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1 September 2010 The Influence of Pleistocene Refugia on the Evolutionary History of the Japanese Hare, Lepus brachyurus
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Abstract

We performed a phylogeographic analysis of the Japanese hare, Lepus brachyurus, using the mitochondrial cytochrome b gene (1140 bp). In total, 119 haplotypes were recovered from 197 samples isolated from 82 localities on three main islands of the Japanese archipelago: Honshu, Sikoku, Kyushu, Sado Island and the Oki Islands. Results showed two distinct clades at a genetic distance of 3.5%, equivalent to an estimated 1.2 million years. The two clades, encompassing seven subclades, showed an apparent geographic affinity to Kyushu, Shikoku and the nearby area of Honshu (southern group) by one clade, whereas the other clade covered the remaining area of Honshu (northern group). The landscape shape interpolation analysis exhibited a higher genetic diversity in the southern parts of central Honshu (northern group) and Shikoku and Kyushu regions (southern group), suggesting the existence of multiple geographical origins of population expansion in each clade. The Bayesian skyline plot analysis showed that lineage diversifications occurred about 0.35, 0.20 and 0.05 million years ago (Mya), which coincide closely with the glacial—interglacial cycles during the Pleistocene. Therefore, we suggest that the Japanese hare population once inhabited northern and southern refugia, and subsequently developed several populations through local demographic fluctuations. The present day demarcation in the northern and southern geographic groups is considered to be a temporal remnant of Pleistocene population dynamics and the geographic boundary between them could move or fade away in time.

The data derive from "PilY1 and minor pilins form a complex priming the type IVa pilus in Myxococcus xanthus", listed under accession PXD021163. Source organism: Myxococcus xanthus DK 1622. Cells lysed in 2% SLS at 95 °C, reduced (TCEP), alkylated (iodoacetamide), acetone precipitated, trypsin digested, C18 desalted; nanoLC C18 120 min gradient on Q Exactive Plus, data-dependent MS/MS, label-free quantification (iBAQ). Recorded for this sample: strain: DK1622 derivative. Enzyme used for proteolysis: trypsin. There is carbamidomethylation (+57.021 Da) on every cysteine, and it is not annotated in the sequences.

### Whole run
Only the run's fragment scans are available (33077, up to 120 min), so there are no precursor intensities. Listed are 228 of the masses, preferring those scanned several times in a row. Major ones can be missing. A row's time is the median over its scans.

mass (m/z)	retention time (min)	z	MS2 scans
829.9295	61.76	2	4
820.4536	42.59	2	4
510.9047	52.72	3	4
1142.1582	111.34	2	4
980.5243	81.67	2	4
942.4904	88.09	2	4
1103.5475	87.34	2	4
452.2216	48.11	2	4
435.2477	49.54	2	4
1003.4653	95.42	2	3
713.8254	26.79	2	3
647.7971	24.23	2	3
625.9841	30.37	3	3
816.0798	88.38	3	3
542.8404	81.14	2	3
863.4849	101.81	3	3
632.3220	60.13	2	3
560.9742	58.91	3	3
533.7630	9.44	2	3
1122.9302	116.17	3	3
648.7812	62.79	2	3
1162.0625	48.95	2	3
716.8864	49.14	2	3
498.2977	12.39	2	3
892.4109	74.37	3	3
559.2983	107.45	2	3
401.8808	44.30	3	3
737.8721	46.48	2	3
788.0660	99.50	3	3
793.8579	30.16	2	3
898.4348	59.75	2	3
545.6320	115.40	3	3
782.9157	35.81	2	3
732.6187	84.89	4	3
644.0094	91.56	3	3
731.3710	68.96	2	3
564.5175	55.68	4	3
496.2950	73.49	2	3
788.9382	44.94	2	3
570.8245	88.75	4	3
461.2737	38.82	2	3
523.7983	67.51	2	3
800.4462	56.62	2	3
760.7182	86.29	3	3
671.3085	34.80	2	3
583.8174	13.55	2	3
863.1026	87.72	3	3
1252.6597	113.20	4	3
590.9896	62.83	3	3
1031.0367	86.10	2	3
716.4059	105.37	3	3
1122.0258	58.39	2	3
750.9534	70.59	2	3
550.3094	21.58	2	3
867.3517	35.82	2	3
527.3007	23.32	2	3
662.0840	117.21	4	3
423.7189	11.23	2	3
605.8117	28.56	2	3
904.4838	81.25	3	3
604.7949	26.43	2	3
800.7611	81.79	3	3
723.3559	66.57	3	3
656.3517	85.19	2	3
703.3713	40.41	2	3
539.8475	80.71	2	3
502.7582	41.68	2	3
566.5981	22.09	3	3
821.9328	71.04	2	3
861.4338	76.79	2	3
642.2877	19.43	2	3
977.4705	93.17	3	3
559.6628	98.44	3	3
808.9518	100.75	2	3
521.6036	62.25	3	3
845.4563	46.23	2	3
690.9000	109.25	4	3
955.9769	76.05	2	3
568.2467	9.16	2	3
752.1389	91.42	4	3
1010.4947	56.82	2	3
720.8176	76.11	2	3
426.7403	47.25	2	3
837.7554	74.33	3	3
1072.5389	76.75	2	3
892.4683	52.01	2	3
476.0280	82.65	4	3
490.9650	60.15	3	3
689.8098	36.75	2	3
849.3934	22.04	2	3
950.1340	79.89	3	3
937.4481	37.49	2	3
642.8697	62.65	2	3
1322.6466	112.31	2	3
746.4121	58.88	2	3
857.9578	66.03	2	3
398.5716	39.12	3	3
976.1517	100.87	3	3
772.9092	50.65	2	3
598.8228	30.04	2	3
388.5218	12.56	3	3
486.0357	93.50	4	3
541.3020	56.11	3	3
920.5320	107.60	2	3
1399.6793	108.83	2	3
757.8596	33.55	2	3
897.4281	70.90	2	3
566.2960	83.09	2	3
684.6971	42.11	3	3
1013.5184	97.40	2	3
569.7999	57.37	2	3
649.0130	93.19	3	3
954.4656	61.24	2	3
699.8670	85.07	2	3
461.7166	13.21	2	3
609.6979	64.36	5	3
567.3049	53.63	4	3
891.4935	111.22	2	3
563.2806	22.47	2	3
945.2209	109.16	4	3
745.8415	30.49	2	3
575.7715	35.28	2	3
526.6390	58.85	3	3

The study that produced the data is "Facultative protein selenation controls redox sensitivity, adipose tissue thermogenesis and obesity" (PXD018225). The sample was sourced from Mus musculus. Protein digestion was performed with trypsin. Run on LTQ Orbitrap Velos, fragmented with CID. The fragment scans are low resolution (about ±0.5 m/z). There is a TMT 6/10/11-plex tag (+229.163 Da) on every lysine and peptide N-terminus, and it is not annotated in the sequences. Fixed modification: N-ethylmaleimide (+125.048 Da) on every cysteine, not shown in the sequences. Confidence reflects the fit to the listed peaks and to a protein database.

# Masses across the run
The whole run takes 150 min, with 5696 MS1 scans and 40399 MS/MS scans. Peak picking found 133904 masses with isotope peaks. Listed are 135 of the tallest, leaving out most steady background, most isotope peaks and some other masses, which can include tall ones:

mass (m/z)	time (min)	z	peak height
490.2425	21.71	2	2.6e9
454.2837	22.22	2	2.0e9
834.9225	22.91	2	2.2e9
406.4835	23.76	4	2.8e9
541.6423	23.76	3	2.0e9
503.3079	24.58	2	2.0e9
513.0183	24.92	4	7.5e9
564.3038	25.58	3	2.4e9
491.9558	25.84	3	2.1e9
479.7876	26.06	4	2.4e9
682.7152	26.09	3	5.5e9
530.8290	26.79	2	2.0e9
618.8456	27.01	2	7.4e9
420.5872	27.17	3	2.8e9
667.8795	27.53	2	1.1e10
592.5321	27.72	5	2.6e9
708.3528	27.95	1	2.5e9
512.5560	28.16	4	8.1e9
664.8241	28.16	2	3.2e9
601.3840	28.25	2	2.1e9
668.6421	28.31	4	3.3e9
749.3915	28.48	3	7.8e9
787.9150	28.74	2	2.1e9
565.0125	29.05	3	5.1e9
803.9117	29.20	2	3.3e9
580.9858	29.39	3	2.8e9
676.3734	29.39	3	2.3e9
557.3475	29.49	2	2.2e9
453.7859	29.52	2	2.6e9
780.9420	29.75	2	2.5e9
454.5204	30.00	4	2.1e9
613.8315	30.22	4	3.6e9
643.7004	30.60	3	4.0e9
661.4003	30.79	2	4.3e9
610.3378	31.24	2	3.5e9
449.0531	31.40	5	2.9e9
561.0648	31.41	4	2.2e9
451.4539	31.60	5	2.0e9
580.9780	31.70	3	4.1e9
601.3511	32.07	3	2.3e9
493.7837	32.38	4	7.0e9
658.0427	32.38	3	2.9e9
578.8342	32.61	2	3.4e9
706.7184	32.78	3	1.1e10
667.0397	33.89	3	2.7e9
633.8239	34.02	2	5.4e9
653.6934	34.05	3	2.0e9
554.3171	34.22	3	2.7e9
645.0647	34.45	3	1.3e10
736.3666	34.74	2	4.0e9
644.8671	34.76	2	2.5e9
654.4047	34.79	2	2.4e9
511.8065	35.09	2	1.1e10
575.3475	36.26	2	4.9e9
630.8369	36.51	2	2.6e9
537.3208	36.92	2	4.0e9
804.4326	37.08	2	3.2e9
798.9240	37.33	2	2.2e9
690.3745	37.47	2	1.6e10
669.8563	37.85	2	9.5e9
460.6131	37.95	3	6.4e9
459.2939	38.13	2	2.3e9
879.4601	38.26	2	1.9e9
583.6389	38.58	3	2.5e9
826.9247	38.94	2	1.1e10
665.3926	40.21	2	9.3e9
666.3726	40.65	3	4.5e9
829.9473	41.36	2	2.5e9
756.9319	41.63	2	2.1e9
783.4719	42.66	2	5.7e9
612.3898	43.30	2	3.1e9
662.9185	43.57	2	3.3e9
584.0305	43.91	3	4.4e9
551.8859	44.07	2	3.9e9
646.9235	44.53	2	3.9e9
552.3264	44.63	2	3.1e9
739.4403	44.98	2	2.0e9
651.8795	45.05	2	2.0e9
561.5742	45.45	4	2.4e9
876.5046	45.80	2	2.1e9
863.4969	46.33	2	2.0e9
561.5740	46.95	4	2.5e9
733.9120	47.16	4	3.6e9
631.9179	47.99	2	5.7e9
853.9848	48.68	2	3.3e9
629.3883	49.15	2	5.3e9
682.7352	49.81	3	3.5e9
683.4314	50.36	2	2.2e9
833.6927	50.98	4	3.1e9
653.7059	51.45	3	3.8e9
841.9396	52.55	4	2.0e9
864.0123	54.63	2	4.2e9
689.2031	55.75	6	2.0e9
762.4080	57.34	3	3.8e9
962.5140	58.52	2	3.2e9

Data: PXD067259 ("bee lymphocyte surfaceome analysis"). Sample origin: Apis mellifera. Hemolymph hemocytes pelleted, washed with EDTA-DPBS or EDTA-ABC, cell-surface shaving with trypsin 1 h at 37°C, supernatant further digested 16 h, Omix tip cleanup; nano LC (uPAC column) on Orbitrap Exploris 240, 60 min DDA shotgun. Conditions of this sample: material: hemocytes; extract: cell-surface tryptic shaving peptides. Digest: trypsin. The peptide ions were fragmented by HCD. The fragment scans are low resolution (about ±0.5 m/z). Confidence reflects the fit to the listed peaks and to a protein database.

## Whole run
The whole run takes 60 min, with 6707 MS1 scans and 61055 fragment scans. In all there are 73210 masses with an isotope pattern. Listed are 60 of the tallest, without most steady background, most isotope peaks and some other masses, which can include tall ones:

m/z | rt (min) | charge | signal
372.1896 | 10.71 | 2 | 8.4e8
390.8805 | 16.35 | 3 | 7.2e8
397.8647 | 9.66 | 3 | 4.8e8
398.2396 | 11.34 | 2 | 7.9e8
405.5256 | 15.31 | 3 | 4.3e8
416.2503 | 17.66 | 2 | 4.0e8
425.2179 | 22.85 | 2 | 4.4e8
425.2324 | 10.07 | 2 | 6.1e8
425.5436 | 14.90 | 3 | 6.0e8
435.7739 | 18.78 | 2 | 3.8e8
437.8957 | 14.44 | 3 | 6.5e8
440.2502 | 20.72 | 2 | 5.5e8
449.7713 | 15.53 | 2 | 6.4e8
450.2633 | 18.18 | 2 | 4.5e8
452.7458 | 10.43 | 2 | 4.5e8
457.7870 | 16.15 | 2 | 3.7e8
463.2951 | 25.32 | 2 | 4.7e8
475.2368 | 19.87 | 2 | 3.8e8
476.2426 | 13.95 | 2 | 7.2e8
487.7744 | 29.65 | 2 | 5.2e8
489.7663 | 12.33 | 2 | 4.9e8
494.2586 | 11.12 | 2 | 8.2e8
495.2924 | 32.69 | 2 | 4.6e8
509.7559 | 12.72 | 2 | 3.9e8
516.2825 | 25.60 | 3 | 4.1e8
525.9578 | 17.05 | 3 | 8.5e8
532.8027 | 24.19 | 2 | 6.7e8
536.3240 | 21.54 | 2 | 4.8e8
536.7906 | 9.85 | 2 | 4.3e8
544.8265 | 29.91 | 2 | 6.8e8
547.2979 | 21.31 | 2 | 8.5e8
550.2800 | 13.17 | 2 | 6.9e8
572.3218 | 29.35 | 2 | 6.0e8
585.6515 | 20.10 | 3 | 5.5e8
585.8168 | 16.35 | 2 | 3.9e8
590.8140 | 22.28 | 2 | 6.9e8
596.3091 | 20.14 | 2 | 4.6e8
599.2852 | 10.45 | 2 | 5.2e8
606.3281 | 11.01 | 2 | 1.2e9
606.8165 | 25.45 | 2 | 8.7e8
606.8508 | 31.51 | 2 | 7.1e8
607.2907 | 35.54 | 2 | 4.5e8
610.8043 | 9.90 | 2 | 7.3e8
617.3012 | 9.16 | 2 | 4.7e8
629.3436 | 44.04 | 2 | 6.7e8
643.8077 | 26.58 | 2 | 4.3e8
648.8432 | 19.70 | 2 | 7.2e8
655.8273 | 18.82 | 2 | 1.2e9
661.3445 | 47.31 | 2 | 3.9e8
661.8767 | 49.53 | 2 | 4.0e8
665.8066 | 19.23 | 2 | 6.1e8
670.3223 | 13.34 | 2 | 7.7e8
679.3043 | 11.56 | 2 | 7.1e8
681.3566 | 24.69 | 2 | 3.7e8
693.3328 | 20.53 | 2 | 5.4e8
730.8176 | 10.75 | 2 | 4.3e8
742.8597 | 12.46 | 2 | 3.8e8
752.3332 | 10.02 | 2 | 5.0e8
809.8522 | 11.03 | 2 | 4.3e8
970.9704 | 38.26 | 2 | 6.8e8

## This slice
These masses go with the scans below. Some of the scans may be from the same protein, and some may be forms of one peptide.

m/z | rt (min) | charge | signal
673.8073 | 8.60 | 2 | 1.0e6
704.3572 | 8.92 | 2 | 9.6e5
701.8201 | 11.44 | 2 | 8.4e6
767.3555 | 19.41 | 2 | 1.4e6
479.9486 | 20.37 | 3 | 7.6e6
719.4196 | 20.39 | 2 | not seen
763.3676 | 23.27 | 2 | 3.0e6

© 2010 Zoological Society of Japan
Mitsuo Nunome, Harumi Torii, Rikyu Matsuki, Gohta Kinoshita, and Hitoshi Suzuki "The Influence of Pleistocene Refugia on the Evolutionary History of the Japanese Hare, Lepus brachyurus," Zoological Science 27(9), (1 September 2010). https://doi.org/10.2108/zsj.27.746
Received: 7 October 2009; Accepted: 1 April 2010; Published: 1 September 2010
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